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Waldorf Education: What It Is And How You Can Do It At Home

Written by Sara Langer

Photography by Araks Yeramyan's home, Photographed by Maria Del Rio

Deciding what path you choose for your child when it comes to their education is not an easy task. No two children are the same and there isn’t one educational school of thought or philosophy that is going to be the best for everyone. Education has been a hot political topic for many years and as the traditional public school systems continue to be scrutinized, many parents (who are financially able) are turning to private and charter schools in order to find alternative options for their children’s education.

Waldorf education, founded by Rudolf Steiner in Germany in the early 20th century, is an experiential and arts-based approach to learning. There are currently 1,000-plus Waldorf schools worldwide, with approximately 175 schools operating in the United States (a growing number of which are public or charter programs). In addition, there are many Waldorf-inspired early childhood and kindergarten programs, which range from in-home daycares to established preschools. In essence, Waldorf schools aim to educate the child holistically with a focus on imagination and creative play, artistic expression, critical reasoning, and a social, moral, and ethical understanding of their place in the world. The ultimate goal being a child with an intrinsic love of learning and following their desired path with a sense of freedom and responsibility. For those of you curious about this method and considering it for your child, we’ve outlined some of the key facts, principles, and characteristics of Waldorf education below.

Respecting All Developmental Phases: Waldorf education views child development as three major stages. The early childhood years have an emphasis on hands-on creative and imaginative play. During the elementary years, there is a focus on artistic development as a means of both creative expression of the child and as a method to learn about and relate to the world around him/her. In the secondary years, critical reasoning is developed through more conscious cultivation of an observing, reflecting, and experimental scientific attitude to the world, focusing on building an understanding of what is true, based on personal experience, thinking, and judgment.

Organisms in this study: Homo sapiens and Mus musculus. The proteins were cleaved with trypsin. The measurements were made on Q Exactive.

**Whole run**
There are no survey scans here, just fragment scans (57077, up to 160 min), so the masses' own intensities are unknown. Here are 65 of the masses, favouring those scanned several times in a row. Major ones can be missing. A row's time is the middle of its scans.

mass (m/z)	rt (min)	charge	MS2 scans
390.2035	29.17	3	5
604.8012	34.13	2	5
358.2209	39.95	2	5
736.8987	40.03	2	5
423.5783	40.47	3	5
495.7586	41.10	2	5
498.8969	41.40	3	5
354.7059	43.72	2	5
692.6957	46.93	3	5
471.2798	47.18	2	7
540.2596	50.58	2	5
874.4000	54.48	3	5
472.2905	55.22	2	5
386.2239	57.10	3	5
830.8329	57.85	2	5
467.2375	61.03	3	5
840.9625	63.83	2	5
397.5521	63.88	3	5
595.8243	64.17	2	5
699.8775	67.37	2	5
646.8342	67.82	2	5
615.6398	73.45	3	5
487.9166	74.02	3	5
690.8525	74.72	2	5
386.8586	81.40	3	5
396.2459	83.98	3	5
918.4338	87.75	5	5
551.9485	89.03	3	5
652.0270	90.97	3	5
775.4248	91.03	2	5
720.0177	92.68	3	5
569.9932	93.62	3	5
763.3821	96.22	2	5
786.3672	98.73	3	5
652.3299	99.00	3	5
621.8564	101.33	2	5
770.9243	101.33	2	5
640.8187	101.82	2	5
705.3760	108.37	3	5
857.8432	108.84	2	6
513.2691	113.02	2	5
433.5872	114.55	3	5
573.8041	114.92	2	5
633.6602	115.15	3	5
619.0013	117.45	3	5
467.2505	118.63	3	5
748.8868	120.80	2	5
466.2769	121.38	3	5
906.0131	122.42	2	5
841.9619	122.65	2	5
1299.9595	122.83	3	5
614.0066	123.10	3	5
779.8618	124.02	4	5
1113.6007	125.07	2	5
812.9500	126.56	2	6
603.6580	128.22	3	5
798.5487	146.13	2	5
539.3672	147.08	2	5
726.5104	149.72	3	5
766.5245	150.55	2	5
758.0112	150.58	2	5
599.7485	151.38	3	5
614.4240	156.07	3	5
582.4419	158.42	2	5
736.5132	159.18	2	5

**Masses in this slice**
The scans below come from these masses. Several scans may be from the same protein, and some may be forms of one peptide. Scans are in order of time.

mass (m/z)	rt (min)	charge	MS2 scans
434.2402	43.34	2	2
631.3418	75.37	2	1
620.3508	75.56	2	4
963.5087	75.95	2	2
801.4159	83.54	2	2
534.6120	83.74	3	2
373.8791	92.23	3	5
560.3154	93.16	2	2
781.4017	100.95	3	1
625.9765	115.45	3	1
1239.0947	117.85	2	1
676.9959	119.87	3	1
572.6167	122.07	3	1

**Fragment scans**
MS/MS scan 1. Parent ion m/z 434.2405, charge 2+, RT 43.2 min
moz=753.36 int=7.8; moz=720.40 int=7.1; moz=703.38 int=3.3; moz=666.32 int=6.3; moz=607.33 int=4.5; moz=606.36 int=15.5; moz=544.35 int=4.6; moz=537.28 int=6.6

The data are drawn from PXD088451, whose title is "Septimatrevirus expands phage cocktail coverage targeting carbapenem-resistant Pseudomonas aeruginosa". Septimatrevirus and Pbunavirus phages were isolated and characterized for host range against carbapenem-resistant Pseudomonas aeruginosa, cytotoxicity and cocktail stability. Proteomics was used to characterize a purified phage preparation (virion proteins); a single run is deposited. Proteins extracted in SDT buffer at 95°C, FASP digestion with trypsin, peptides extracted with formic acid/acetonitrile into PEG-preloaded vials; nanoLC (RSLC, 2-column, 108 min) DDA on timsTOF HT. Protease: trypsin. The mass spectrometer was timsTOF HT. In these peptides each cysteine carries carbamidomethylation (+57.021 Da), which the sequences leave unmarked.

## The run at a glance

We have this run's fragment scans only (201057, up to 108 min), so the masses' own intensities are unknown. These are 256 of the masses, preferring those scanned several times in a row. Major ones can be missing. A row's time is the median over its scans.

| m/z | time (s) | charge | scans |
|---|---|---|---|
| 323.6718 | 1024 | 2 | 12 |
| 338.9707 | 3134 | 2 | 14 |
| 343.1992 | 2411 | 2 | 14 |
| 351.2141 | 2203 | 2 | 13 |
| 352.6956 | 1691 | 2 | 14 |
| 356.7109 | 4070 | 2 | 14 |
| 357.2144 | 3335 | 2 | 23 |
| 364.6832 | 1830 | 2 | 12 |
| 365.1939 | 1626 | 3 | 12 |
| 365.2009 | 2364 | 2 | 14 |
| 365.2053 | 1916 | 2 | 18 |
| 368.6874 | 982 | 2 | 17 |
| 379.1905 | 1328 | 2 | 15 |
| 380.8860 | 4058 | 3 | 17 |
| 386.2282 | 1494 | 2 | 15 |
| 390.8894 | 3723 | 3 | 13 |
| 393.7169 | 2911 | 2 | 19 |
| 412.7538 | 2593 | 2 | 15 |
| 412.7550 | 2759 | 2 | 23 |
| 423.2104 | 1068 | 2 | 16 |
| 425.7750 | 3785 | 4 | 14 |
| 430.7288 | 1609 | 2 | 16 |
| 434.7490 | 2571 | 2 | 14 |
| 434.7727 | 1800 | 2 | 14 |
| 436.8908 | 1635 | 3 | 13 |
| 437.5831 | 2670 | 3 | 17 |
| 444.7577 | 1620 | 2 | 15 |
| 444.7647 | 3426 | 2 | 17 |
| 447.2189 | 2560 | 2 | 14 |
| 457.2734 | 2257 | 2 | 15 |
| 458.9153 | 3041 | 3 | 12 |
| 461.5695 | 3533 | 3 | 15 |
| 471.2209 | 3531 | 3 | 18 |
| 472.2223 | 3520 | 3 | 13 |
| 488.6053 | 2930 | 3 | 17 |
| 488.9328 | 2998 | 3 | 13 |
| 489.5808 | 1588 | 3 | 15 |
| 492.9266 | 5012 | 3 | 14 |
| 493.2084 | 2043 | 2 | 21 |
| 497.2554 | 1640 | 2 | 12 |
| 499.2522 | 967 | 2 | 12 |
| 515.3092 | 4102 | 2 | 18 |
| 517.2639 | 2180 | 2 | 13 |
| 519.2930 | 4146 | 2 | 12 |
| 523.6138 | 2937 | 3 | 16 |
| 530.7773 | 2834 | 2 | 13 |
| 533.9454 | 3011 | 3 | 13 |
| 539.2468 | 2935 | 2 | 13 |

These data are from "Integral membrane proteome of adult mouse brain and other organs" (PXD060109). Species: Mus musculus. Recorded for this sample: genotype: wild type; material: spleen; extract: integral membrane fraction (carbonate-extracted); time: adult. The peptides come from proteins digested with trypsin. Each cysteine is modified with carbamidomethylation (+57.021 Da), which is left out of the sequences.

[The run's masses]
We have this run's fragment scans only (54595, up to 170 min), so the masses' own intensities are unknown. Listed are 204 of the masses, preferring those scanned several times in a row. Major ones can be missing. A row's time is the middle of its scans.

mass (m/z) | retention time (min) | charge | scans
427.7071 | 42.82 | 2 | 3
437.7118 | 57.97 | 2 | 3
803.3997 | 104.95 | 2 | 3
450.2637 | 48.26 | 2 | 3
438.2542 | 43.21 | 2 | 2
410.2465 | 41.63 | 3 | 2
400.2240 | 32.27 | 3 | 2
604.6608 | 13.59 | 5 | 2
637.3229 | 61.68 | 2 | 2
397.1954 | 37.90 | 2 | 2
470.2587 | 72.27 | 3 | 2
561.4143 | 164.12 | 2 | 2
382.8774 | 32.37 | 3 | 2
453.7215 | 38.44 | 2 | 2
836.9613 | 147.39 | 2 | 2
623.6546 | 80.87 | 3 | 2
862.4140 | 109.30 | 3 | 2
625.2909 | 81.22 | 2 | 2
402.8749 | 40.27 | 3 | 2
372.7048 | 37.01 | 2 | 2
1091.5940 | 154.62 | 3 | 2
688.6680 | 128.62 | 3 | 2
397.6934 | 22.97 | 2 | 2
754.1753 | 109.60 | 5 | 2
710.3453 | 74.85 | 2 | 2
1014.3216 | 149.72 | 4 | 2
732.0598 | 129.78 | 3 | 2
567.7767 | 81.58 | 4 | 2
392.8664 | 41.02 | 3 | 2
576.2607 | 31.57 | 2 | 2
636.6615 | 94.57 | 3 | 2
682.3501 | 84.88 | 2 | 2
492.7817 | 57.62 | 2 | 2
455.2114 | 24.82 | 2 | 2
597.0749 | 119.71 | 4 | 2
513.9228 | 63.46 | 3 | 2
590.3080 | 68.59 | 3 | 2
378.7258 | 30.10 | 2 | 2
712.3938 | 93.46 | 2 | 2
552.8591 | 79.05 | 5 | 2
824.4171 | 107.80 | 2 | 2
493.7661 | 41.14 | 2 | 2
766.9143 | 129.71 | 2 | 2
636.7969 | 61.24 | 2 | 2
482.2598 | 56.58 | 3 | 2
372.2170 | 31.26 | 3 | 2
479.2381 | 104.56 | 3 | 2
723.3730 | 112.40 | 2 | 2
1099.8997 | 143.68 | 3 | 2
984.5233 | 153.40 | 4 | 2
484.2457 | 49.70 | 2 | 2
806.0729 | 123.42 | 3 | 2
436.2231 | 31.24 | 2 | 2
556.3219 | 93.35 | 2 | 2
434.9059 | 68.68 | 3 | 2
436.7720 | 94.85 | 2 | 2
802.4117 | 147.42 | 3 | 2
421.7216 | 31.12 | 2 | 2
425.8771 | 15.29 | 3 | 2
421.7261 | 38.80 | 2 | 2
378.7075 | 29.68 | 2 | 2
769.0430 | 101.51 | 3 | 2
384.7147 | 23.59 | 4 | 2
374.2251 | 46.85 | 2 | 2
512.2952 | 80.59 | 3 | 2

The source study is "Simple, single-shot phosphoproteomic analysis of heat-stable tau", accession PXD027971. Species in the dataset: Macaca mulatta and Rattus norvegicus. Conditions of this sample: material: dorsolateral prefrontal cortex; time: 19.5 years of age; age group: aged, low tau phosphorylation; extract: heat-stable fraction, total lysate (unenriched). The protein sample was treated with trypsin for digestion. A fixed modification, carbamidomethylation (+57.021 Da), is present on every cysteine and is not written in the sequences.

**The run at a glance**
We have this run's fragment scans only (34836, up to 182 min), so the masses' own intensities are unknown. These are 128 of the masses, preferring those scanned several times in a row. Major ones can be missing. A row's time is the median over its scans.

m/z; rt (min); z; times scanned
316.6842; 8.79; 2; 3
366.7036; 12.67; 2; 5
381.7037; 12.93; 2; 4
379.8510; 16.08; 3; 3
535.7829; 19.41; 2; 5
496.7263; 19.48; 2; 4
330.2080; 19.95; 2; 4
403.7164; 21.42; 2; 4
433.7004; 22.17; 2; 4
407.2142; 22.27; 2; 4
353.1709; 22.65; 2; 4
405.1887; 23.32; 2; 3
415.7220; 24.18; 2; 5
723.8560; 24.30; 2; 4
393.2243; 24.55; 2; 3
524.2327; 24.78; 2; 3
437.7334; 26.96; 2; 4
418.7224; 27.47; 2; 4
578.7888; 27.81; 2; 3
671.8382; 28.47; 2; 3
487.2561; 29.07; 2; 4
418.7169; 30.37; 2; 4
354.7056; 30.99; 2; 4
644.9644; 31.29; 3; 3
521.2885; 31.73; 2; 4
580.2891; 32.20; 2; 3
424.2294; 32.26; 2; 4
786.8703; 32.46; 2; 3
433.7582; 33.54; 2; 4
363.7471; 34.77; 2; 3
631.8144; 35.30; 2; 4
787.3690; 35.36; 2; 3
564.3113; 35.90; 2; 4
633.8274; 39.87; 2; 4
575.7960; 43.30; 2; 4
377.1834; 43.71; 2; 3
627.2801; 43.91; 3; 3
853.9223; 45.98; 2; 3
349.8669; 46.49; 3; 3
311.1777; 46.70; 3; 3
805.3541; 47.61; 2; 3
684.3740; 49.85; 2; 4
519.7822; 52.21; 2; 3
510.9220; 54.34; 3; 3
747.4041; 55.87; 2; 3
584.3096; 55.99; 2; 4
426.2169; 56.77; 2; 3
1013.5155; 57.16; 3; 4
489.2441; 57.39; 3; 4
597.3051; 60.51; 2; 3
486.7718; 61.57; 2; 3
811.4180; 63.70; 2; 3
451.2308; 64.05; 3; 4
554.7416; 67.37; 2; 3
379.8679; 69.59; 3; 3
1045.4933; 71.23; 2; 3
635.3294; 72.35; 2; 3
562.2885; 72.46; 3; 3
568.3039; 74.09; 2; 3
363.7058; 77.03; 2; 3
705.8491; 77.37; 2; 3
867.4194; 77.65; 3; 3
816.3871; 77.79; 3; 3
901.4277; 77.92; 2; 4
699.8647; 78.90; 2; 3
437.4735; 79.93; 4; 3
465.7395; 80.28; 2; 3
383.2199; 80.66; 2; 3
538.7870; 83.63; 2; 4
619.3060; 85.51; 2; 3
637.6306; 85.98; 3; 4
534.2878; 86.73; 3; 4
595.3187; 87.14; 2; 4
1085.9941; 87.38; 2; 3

Fostering Imagination: Myths, folk tales, fables, and legends are all a big part of the Waldorf curriculum. Through these teachings, children are able to learn about and experience diverse cultures. These stories can enrich the learning of children of all ages and aid in promoting free thinking and creativity.

Using Natural Materials and Limiting Technology: Toys and materials in Waldorf classrooms are made from natural fibers, such as wood, silk, wool, and cotton. A kindergarten classroom will often look much more like a home environment than a traditional classroom setting. Use of technology is limited, especially in the early years. Use of computers is generally not introduced until high school. Families are also encouraged to limit technology use in the home. The belief is that technology can limit a child’s natural interactions with the real world around them and hinder their creativity and curiosity.

Incorporating Movement and Art: Eurythmy, a unique part of Waldorf education, is the art of movement that attempts to make visible the tone and feeling of music and speech. Eurythmy lessons follow the themes of the curriculum, exploring rhyme, meter, story, and geometric forms. Waldorf schools are not considered “art schools,” but art is incorporated into all aspects of the curriculum. Students will learn to make things with their hands such as sewing, knitting, and sculpture with everything from beeswax to wood or stone. (To see a Waldorf family in action, check our our profile of designer Araks Yeramyan!)